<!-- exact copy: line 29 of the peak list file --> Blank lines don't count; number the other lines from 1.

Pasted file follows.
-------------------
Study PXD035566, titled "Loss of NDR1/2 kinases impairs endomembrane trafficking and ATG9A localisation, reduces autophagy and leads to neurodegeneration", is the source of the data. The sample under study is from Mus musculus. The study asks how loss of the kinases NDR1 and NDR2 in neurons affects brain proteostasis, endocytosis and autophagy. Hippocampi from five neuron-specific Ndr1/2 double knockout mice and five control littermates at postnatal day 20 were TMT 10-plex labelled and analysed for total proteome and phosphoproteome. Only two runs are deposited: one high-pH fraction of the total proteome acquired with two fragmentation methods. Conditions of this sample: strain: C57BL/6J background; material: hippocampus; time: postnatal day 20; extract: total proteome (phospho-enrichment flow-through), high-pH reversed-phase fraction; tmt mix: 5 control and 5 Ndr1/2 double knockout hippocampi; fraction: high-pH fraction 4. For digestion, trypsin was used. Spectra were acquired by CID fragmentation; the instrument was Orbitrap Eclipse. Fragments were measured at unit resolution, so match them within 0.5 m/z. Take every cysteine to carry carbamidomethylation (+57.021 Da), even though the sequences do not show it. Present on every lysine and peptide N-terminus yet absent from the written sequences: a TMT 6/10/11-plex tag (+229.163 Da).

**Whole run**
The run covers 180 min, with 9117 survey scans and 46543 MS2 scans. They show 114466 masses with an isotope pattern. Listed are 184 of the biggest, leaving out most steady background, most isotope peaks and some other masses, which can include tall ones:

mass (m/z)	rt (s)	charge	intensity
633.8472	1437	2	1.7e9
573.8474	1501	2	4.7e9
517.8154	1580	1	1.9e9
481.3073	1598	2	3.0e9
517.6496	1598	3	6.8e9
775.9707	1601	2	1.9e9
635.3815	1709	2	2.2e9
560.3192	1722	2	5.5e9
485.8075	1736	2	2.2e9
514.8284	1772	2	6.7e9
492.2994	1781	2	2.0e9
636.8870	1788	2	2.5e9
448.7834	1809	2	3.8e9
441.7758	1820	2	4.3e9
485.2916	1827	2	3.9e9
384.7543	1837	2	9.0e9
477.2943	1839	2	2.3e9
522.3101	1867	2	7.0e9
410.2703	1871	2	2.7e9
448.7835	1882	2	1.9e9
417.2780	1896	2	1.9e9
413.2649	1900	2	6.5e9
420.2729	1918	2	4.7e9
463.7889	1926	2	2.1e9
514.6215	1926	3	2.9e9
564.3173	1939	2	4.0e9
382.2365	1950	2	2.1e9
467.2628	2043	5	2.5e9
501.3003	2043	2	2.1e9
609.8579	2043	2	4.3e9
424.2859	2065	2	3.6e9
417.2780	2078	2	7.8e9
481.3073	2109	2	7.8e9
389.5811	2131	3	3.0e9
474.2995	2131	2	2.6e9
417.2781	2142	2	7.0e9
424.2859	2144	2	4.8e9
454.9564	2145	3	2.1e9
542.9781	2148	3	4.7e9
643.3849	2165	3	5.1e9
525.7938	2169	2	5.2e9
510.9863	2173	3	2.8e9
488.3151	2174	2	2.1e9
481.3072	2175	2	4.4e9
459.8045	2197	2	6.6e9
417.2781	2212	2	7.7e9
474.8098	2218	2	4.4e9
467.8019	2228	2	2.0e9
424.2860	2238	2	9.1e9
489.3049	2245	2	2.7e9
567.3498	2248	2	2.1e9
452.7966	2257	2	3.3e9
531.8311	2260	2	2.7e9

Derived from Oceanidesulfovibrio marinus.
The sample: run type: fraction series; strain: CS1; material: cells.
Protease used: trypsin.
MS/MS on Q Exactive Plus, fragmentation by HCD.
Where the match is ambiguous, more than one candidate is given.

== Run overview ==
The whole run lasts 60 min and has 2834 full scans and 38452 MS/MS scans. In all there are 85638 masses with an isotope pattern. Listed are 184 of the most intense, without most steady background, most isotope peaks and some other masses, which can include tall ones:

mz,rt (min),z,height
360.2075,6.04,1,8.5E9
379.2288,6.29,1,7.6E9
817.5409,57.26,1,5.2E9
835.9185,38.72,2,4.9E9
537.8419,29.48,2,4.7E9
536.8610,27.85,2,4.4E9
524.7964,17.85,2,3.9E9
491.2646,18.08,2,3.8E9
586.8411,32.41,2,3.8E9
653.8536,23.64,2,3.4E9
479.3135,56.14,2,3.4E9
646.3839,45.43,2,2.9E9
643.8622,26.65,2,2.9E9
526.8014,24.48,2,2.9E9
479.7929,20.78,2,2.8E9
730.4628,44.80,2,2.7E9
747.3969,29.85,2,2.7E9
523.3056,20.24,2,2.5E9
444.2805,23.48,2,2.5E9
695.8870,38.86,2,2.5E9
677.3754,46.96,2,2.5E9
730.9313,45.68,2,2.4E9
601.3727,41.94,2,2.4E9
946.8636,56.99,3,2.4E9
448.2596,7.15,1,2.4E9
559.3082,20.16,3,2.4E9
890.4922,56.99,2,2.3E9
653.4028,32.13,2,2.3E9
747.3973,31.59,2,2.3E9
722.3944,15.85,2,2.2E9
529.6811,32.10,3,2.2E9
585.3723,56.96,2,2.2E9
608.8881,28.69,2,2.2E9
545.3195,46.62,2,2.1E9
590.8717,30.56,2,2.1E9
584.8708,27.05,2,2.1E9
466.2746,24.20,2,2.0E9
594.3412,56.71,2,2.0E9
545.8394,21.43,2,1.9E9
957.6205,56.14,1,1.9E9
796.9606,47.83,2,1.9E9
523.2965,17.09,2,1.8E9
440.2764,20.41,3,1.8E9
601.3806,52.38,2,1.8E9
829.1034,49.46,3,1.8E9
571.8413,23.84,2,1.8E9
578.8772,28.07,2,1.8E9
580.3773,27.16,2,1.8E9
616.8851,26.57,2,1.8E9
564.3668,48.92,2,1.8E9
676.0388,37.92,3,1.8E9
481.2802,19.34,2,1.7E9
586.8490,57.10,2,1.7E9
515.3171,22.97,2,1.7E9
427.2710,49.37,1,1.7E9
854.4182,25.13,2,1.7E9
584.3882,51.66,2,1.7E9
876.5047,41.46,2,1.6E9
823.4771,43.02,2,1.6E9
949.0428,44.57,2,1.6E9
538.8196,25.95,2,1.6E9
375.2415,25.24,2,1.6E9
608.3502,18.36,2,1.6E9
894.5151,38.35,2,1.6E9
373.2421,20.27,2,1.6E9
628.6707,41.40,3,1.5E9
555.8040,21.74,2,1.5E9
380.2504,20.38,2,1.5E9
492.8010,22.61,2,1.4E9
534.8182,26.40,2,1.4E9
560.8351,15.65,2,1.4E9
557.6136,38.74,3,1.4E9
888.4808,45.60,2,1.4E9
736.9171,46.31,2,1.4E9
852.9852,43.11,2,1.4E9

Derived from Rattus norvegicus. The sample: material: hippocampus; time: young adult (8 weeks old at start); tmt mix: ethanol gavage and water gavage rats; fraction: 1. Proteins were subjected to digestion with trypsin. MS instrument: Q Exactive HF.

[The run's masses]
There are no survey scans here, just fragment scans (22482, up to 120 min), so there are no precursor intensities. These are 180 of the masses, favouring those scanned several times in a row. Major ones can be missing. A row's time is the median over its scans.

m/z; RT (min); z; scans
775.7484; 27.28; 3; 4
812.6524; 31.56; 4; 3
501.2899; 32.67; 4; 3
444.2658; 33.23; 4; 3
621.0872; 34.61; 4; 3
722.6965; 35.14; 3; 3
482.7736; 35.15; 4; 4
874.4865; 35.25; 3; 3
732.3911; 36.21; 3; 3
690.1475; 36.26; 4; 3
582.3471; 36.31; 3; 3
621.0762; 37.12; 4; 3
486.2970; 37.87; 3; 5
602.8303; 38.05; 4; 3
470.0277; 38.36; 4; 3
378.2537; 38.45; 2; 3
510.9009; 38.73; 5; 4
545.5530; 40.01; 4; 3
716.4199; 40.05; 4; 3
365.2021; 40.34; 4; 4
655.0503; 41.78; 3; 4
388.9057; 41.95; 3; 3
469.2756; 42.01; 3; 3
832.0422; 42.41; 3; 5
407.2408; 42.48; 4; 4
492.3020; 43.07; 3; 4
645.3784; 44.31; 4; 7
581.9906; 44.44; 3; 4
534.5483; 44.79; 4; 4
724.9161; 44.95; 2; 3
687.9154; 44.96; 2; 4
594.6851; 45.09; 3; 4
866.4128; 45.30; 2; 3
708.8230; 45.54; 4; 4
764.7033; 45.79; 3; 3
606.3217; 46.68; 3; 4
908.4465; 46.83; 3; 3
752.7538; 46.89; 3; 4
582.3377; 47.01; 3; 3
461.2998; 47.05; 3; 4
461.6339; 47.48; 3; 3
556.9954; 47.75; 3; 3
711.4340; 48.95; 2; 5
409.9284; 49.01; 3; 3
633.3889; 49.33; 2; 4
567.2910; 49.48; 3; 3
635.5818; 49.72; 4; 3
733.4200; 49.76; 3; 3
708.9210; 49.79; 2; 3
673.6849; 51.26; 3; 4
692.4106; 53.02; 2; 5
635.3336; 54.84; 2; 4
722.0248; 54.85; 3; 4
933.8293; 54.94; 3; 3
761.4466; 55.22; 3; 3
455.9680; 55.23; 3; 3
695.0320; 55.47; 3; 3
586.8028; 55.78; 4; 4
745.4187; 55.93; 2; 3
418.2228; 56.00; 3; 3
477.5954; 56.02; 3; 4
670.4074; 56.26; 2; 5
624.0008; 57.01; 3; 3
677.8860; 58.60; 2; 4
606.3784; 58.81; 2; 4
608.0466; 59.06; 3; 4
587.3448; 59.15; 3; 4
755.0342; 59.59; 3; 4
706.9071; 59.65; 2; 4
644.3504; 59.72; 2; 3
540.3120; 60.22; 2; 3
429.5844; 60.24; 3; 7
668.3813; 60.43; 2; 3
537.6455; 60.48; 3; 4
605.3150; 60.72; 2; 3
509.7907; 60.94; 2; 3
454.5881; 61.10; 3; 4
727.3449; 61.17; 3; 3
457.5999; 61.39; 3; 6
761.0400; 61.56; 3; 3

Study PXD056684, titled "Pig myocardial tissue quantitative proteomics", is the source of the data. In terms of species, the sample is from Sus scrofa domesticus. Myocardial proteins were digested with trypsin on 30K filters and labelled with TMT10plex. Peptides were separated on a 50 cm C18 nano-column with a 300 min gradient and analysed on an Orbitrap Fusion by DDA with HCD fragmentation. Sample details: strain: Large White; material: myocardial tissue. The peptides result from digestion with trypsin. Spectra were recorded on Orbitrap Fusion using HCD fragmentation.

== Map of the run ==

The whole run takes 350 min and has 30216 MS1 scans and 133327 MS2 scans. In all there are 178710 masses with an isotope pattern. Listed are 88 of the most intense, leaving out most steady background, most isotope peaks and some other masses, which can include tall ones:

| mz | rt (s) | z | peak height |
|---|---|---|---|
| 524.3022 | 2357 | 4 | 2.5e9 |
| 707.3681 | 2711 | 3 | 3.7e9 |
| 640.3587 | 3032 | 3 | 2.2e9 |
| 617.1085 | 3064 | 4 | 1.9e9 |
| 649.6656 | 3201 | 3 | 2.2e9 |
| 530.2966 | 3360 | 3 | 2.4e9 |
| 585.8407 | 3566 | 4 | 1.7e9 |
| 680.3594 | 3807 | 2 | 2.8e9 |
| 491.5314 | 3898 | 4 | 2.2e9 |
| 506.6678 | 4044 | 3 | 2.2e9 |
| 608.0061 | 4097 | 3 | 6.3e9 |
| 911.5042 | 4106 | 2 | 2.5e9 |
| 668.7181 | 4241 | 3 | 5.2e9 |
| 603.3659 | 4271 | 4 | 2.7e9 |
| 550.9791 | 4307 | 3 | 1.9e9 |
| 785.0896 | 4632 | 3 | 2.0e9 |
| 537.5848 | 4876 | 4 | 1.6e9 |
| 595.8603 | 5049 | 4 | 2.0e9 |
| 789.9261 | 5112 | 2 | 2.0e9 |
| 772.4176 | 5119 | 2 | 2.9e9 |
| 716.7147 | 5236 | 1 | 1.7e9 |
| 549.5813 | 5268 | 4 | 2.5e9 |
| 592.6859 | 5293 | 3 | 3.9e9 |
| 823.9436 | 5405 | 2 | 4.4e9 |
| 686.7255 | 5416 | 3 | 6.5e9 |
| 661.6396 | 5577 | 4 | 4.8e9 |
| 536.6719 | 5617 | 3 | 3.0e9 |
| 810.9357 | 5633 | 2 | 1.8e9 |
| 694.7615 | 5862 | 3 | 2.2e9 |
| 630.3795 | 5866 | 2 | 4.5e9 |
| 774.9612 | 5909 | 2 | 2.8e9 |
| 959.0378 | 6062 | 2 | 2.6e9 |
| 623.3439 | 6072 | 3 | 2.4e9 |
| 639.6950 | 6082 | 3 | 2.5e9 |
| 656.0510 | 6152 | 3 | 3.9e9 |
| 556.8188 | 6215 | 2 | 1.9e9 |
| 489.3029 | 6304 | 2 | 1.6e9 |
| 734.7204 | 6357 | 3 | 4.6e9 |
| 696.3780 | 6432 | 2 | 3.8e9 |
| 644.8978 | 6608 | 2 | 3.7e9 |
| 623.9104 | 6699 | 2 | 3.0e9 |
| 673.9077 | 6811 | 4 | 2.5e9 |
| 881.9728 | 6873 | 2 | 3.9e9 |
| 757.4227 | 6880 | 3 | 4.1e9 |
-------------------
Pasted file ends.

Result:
514.6215	1926	3	2.9e9